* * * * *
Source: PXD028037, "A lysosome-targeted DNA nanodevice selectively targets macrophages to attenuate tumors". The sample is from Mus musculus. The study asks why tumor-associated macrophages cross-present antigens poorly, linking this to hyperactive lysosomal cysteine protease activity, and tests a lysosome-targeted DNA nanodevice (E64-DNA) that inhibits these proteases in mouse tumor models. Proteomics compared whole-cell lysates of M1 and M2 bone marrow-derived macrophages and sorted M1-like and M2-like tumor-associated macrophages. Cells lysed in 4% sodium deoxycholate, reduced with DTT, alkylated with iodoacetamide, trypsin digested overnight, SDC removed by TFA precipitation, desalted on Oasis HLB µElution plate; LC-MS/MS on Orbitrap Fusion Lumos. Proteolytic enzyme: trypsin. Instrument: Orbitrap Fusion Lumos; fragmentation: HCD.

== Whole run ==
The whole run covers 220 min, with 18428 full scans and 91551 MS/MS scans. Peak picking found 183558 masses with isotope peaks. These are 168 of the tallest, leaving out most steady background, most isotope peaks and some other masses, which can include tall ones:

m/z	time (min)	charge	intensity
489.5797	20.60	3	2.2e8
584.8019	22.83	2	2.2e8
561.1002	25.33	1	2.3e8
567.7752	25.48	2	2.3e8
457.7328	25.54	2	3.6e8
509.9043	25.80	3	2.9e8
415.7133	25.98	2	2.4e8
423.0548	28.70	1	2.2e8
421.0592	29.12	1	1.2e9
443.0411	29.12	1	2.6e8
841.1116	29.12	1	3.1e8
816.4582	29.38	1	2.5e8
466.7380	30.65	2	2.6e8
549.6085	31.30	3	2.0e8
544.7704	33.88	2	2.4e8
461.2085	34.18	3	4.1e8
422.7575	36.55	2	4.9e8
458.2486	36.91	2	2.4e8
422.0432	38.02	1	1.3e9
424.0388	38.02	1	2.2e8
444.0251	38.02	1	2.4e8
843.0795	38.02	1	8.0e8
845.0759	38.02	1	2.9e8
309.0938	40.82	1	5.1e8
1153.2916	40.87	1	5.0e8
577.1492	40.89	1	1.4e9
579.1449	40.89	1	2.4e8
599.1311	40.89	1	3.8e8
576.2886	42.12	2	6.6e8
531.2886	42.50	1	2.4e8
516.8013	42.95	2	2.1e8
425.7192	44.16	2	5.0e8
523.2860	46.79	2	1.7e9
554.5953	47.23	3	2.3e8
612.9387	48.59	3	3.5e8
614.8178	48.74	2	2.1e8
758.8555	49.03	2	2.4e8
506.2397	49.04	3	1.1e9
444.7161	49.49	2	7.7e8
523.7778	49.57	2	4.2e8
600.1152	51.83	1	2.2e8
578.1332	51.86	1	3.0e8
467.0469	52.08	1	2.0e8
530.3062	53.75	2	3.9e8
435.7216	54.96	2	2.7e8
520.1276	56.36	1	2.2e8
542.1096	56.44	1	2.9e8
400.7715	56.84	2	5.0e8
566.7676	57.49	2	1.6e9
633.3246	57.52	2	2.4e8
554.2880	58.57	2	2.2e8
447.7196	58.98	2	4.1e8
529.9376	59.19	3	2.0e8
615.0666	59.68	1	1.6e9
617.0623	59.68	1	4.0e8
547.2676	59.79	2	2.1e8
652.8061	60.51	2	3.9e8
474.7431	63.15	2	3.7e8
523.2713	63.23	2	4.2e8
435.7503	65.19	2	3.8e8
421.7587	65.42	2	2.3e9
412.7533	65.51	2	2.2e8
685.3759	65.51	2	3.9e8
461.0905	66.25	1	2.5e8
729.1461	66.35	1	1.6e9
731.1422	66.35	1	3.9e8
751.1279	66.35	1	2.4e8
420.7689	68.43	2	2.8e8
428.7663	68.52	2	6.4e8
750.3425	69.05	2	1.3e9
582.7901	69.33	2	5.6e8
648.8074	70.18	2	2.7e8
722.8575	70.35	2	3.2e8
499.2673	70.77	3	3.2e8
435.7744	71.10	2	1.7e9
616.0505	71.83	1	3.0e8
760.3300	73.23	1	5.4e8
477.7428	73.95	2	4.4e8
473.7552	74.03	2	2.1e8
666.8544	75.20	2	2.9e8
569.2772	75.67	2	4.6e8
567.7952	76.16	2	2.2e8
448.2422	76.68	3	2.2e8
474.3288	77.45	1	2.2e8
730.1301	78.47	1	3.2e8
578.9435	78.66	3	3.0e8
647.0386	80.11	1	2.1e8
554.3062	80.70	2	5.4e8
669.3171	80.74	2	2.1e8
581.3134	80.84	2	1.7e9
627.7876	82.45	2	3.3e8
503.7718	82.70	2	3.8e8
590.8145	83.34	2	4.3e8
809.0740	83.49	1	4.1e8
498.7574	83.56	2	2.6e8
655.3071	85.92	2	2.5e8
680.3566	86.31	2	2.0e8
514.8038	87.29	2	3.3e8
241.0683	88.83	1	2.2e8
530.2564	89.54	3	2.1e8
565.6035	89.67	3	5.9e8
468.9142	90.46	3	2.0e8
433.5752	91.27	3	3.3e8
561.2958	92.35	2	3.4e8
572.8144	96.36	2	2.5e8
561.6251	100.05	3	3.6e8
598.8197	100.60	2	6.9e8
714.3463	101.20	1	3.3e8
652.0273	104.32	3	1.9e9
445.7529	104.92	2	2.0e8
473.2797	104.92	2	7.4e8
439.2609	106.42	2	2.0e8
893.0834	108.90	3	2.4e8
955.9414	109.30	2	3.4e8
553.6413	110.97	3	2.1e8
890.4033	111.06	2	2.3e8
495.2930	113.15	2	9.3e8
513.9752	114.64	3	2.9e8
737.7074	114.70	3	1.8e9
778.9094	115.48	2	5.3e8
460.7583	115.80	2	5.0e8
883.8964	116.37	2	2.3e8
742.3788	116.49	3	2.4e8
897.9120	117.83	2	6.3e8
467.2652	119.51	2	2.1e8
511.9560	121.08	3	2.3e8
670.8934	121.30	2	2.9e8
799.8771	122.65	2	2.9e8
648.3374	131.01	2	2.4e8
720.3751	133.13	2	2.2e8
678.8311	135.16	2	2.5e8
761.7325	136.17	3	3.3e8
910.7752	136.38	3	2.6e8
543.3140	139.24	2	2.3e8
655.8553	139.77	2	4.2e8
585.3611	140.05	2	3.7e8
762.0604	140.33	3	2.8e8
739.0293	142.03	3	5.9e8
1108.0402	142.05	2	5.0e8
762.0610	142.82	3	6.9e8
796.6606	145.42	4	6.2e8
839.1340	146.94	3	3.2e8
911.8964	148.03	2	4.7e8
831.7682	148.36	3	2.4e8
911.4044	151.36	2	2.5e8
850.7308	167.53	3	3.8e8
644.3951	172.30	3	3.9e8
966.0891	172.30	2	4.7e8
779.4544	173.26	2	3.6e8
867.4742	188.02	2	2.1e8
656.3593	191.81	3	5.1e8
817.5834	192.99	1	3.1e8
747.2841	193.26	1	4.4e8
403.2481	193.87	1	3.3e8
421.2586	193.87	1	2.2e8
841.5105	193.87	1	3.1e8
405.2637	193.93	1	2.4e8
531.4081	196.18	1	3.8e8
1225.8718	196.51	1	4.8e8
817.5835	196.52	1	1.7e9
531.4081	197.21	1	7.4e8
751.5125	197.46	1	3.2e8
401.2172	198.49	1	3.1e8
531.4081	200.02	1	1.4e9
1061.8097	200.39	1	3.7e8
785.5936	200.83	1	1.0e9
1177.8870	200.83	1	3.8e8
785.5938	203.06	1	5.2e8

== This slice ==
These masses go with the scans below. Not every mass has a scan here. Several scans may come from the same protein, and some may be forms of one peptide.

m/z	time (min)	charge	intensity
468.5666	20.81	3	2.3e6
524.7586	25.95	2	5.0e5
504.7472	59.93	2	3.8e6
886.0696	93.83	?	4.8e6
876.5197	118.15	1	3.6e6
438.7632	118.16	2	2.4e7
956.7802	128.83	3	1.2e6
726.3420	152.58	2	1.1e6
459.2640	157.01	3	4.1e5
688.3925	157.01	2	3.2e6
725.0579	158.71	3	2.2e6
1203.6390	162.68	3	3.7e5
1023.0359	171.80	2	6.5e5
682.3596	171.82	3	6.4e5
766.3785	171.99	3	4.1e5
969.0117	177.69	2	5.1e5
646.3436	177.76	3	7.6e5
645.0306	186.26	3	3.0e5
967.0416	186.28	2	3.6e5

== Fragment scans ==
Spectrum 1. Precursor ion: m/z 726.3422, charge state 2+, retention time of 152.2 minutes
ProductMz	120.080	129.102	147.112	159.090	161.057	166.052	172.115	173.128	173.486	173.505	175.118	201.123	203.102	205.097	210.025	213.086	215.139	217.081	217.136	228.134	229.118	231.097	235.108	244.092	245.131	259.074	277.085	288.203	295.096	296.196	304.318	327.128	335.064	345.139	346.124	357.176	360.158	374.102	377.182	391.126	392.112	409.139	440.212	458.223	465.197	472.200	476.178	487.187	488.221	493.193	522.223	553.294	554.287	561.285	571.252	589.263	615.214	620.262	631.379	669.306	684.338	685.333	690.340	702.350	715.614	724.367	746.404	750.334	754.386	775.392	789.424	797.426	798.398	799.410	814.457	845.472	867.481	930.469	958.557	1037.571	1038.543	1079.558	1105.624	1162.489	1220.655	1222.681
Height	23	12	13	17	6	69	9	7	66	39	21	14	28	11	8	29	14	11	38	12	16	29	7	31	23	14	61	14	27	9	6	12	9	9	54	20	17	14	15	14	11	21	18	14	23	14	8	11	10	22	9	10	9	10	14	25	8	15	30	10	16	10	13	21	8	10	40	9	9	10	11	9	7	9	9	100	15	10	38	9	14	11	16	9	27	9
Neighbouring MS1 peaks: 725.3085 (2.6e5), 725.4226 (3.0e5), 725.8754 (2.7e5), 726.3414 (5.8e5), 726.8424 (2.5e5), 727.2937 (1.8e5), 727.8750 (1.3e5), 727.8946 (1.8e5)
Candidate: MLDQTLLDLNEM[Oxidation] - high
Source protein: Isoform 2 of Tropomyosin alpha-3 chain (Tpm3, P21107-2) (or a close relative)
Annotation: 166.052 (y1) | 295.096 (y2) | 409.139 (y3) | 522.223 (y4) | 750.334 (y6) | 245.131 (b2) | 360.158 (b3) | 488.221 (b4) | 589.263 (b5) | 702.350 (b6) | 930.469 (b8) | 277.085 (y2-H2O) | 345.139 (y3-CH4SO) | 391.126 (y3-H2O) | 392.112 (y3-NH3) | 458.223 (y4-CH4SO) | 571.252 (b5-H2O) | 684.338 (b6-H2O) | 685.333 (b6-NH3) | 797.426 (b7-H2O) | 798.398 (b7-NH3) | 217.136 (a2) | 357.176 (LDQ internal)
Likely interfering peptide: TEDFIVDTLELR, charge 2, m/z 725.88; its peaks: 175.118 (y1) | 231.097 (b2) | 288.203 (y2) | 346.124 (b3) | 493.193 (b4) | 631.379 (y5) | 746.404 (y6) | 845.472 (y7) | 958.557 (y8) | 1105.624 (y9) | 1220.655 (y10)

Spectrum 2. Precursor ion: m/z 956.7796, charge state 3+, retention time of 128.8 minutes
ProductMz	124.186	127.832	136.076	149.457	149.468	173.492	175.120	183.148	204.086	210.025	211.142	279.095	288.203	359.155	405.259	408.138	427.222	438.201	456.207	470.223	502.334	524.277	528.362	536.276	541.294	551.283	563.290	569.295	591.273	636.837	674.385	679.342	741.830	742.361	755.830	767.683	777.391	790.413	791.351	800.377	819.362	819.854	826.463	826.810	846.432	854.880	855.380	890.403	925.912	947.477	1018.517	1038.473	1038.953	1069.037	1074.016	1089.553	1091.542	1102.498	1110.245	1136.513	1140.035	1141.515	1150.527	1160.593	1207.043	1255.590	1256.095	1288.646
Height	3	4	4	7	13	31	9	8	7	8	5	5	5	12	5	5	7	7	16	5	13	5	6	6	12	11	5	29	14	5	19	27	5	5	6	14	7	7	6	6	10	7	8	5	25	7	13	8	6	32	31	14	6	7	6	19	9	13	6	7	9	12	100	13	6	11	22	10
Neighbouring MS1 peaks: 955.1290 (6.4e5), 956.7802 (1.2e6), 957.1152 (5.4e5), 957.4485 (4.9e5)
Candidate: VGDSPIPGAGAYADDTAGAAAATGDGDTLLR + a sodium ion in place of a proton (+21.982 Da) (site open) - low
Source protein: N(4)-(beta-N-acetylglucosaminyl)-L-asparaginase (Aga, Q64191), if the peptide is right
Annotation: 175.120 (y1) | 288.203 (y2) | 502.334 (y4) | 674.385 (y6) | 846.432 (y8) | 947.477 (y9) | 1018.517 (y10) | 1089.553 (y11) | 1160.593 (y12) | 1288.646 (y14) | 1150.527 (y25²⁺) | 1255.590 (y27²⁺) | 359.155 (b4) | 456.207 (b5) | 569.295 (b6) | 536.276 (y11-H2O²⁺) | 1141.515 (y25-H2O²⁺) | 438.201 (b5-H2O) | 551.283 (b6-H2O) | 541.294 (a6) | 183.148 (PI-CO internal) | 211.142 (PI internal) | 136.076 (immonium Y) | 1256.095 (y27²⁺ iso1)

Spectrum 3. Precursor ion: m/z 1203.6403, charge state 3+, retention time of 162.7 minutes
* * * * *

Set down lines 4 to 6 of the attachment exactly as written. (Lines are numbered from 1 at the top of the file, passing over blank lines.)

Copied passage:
m/z	time (min)	charge	intensity
489.5797	20.60	3	2.2e8
584.8019	22.83	2	2.2e8